Pimplaskar adds: “Critical infrastructure companies should bolster their cyber defense posture with advanced communications security that can obfuscate resources, as well as leverage data multi-pathing to present a harder target for such threat actors.”
U.S. President Joe Biden, who this week outlined cyberthreats emanating from Russia (Photo: Gage Skidmore via Flickr/cc)
‘A Call to Action’
Biden’s remarks this week align with similar comments from Anne Neuberger, his deputy national security adviser for cyber and emerging technology, who cited Russian “preparatory activity” targeting U.S. networks.
“To be clear, there is no certainty there will be a cyber incident on critical infrastructure,” said Neuberger. “This is a call to action and a call to responsibility for all of us.”
It comes on the heels of IT officials in Ukraine citing a dramatic uptick in cyberattacks targeting their infrastructure. In fact, last week, the government reported that it had counted 3,000 DDoS attacks since the outbreak of the war – including a single-day record of 275 (see: Russia Says It’s Seen ‘Unprecedented’ Level of Cyberattacks).
In a statement last week, Ukraine’s State Service of Special Communication and Information Protection said: “Russia’s aggression, the intensity of cyberattacks against Ukraine’s vital information infrastructure hasn’t decreased. While Russian missiles are targeting physical infrastructure of communication and broadcasting, Russian hackers are targeting our information infrastructure.”
Viktor Zhora, deputy chairman of the same Ukrainian agency, said last week: “Russian hackers most often attacked the information resources of government agencies, institutions and companies in the financial and telecommunications sectors. Despite their efforts, all the services are working and available to the consumers.”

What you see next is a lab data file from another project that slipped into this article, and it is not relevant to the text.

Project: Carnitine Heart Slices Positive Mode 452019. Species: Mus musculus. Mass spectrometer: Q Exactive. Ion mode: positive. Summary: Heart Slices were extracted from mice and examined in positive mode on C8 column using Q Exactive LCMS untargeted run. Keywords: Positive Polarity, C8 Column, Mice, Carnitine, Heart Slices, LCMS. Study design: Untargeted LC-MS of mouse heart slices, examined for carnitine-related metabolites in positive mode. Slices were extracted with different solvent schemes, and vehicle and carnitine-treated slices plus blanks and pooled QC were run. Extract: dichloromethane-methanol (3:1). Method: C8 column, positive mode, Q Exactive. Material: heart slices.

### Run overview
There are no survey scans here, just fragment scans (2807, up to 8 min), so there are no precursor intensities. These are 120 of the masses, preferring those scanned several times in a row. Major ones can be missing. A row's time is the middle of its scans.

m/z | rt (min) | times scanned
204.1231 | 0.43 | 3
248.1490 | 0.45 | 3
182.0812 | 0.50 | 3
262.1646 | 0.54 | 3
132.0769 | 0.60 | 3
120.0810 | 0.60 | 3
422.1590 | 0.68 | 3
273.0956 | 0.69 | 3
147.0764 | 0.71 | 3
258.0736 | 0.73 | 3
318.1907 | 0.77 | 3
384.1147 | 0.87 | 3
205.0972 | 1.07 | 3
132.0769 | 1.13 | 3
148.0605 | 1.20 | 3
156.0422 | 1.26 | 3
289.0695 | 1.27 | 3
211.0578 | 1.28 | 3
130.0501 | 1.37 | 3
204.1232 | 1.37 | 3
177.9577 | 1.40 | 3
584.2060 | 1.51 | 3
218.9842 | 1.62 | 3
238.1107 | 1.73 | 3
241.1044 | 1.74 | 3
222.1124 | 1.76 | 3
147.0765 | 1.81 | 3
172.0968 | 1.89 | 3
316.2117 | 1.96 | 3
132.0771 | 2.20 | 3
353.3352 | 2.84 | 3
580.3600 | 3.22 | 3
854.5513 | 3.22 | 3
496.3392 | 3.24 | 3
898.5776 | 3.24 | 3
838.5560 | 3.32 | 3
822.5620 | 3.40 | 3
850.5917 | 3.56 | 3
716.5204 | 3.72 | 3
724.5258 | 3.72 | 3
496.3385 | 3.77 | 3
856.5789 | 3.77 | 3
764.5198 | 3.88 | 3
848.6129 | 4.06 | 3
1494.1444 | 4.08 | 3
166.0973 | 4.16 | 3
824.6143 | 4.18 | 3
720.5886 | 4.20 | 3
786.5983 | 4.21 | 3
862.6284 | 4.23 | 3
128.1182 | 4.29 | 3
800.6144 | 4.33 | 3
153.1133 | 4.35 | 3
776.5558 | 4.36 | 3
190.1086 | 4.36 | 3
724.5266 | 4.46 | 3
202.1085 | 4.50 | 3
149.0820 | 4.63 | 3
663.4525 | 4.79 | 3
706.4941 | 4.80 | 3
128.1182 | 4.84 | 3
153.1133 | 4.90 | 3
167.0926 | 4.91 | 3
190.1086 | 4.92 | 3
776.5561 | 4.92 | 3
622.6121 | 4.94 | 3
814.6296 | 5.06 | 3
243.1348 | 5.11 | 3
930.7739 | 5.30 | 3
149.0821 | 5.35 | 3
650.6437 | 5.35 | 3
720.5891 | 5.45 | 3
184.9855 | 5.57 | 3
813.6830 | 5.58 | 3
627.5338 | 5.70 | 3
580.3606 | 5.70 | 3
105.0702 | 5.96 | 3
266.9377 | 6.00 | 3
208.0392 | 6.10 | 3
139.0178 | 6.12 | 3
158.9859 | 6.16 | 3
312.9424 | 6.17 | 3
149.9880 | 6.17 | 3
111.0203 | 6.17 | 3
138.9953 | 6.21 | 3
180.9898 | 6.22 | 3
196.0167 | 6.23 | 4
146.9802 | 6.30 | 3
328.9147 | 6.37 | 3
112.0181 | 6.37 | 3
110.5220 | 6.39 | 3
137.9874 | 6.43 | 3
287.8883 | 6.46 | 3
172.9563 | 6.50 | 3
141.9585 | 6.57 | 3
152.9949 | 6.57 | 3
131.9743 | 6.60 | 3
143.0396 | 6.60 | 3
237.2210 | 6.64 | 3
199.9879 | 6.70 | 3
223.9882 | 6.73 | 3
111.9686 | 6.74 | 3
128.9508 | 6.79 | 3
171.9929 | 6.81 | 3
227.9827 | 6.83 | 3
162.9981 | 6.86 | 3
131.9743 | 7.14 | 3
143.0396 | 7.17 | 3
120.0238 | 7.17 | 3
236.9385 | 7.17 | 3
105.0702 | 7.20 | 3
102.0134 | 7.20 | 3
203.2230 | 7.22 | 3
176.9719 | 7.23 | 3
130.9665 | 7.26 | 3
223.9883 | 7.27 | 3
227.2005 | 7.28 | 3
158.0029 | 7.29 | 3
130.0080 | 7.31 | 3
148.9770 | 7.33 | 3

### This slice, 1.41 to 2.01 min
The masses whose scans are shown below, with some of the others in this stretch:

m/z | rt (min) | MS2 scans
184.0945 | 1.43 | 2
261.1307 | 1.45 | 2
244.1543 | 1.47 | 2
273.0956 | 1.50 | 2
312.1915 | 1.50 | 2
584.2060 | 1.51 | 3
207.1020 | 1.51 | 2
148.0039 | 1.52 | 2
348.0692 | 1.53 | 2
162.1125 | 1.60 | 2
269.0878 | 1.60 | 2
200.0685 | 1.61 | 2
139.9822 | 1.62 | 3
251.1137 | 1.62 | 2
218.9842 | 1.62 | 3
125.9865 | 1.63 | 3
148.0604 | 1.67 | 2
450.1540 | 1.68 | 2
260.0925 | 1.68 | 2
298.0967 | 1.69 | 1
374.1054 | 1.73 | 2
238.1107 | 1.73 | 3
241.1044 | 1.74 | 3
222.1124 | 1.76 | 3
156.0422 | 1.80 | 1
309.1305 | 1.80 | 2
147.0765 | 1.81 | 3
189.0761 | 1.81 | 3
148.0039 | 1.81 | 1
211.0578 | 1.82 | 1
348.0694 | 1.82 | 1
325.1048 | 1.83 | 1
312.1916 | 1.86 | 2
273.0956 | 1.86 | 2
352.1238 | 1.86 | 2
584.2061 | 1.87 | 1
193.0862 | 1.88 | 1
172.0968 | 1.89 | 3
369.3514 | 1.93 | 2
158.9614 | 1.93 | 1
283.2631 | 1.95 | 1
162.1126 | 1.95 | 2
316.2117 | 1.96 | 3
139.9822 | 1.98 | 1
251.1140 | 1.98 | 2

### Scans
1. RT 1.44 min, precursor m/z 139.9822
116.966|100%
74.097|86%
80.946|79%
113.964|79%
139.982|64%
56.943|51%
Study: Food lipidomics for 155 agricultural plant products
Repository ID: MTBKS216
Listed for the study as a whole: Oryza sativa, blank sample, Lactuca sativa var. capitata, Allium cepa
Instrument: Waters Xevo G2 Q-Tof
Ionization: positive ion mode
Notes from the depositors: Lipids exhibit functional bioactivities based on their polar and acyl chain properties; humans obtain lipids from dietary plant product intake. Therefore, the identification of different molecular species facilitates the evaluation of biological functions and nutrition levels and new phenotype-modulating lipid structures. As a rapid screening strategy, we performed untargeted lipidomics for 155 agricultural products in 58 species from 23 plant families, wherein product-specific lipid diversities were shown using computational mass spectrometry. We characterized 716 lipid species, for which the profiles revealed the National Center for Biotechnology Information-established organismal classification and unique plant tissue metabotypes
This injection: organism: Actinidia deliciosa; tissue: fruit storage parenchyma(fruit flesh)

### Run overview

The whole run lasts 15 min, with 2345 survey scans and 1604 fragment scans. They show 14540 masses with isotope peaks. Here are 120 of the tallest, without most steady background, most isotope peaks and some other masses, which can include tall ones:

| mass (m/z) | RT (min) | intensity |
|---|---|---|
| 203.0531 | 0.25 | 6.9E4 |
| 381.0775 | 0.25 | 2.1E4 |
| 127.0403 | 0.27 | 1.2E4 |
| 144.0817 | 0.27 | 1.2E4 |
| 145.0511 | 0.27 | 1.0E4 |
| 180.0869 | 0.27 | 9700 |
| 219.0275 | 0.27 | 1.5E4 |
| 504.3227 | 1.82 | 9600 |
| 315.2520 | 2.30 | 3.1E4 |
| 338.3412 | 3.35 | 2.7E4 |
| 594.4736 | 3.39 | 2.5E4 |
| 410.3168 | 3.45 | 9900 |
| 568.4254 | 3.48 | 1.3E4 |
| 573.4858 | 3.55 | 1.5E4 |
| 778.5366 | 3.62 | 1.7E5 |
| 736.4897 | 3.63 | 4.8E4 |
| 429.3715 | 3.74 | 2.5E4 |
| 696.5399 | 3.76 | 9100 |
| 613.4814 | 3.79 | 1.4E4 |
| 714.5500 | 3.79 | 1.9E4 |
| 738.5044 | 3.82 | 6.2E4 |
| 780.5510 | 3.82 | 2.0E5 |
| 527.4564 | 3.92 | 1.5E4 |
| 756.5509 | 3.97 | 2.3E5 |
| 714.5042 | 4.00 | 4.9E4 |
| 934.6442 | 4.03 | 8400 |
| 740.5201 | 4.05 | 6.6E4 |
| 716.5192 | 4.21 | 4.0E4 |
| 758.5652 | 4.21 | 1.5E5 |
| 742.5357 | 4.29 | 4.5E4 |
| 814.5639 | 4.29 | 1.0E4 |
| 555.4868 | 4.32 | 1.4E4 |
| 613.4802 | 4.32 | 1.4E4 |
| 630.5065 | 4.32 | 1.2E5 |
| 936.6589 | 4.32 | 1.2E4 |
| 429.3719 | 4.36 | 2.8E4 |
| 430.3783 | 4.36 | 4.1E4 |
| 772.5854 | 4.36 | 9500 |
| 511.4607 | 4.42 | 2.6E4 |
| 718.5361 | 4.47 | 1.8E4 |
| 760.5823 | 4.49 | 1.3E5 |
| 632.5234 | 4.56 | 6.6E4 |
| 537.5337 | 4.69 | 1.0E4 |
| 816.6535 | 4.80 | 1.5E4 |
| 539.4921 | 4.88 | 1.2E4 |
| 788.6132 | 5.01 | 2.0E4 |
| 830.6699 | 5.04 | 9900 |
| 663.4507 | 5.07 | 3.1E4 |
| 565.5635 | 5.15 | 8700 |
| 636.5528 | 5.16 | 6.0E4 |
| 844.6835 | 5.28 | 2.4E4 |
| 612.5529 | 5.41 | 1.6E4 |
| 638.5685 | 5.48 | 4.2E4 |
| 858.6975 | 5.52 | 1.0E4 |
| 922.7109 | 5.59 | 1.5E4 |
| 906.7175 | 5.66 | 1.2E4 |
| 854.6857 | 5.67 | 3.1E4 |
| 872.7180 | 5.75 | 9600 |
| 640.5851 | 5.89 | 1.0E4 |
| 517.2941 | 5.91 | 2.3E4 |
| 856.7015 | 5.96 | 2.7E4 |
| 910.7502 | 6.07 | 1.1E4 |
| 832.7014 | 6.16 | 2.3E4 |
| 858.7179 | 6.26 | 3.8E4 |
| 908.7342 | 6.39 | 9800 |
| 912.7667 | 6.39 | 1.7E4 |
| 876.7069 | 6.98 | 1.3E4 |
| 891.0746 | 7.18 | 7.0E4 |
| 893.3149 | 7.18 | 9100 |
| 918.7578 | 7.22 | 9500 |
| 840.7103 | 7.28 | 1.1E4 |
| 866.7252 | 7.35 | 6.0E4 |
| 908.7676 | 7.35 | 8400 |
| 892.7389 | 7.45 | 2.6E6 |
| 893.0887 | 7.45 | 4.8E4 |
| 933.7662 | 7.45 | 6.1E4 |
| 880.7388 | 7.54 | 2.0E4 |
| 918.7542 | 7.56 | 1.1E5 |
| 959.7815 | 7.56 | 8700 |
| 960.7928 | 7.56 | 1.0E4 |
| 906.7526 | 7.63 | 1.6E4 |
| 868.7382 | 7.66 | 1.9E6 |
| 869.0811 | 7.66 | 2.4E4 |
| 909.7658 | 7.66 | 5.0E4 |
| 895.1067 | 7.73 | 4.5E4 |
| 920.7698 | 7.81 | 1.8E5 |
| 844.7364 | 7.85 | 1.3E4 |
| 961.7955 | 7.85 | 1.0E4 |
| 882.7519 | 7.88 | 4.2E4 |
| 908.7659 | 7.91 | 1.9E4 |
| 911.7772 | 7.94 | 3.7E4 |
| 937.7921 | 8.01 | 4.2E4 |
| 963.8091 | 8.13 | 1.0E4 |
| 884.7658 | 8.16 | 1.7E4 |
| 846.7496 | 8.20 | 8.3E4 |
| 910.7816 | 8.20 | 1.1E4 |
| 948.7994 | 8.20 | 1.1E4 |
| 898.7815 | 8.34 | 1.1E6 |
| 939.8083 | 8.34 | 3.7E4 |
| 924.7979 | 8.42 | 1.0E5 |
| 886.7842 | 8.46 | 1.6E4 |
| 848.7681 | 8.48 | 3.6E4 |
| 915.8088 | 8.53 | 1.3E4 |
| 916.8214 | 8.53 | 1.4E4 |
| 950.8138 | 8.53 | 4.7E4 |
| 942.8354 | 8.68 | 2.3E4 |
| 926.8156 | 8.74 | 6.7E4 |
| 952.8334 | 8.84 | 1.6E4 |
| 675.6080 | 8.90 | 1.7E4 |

Though much of the activity has remained within Ukraine’s borders, foreign policy and cybersecurity experts have long feared that the Russian regime may activate its elite hackers to target Western infrastructure – particularly as its economy reels from crippling economic sanctions.
Last week, Ukraine reportedly linked its electric grid to continental Europe, removing a previous dependency on Russian infrastructure. This followed several cyberattacks targeting Ukraine’s grid in 2015 and 2016.
Amid the warnings, ongoing Ukrainian cyber activity, and the larger ground war, Biden is expected to travel to Belgium this week for a NATO summit and will also visit Poland, which has received millions of Ukrainian refugees.
In his statement on Monday, Biden said: “I have previously warned about the potential that Russia could conduct malicious cyber activity against the U.S. … It’s part of Russia’s playbook.”
CISA Director Jen Easterly, who also discussed Russian cyberthreats (Photo: Fortune Brainstorm TECH via Flickr/cc)
CISA, UK Activity
Also this week, CISA convened a three-hour call with more than 13,000 industry stakeholders around the potential for Russian cyberattacks, the agency said in a statement.
The agency advised all organizations – large and small – “to act now to protect themselves against malicious cyber activity.”
In a separate statement, CISA Director Jen Easterly said: “We will continue working closely with our federal and industry partners to monitor the threat environment 24/7 and we stand ready to help organizations respond to and recover from cyberattacks.”
The United Kingdom, a key U.S. ally, this week also echoed the Biden administration’s warning.
The U.K.’s National Cyber Security Center, or NCSC, said in an alert: “In heightened periods of international tension, all organizations should be vigilant to cyber risks, and for several months the NCSC has been advising organizations to bolster their cybersecurity.
“The NCSC has already published actionable guidance for organizations to reduce their risk of cyber compromises. [And] while the NCSC are unaware of specific, targeted threats to the U.K. resulting from Russia’s illegal invasion of Ukraine, we recommend organizations follow this advice as a priority.”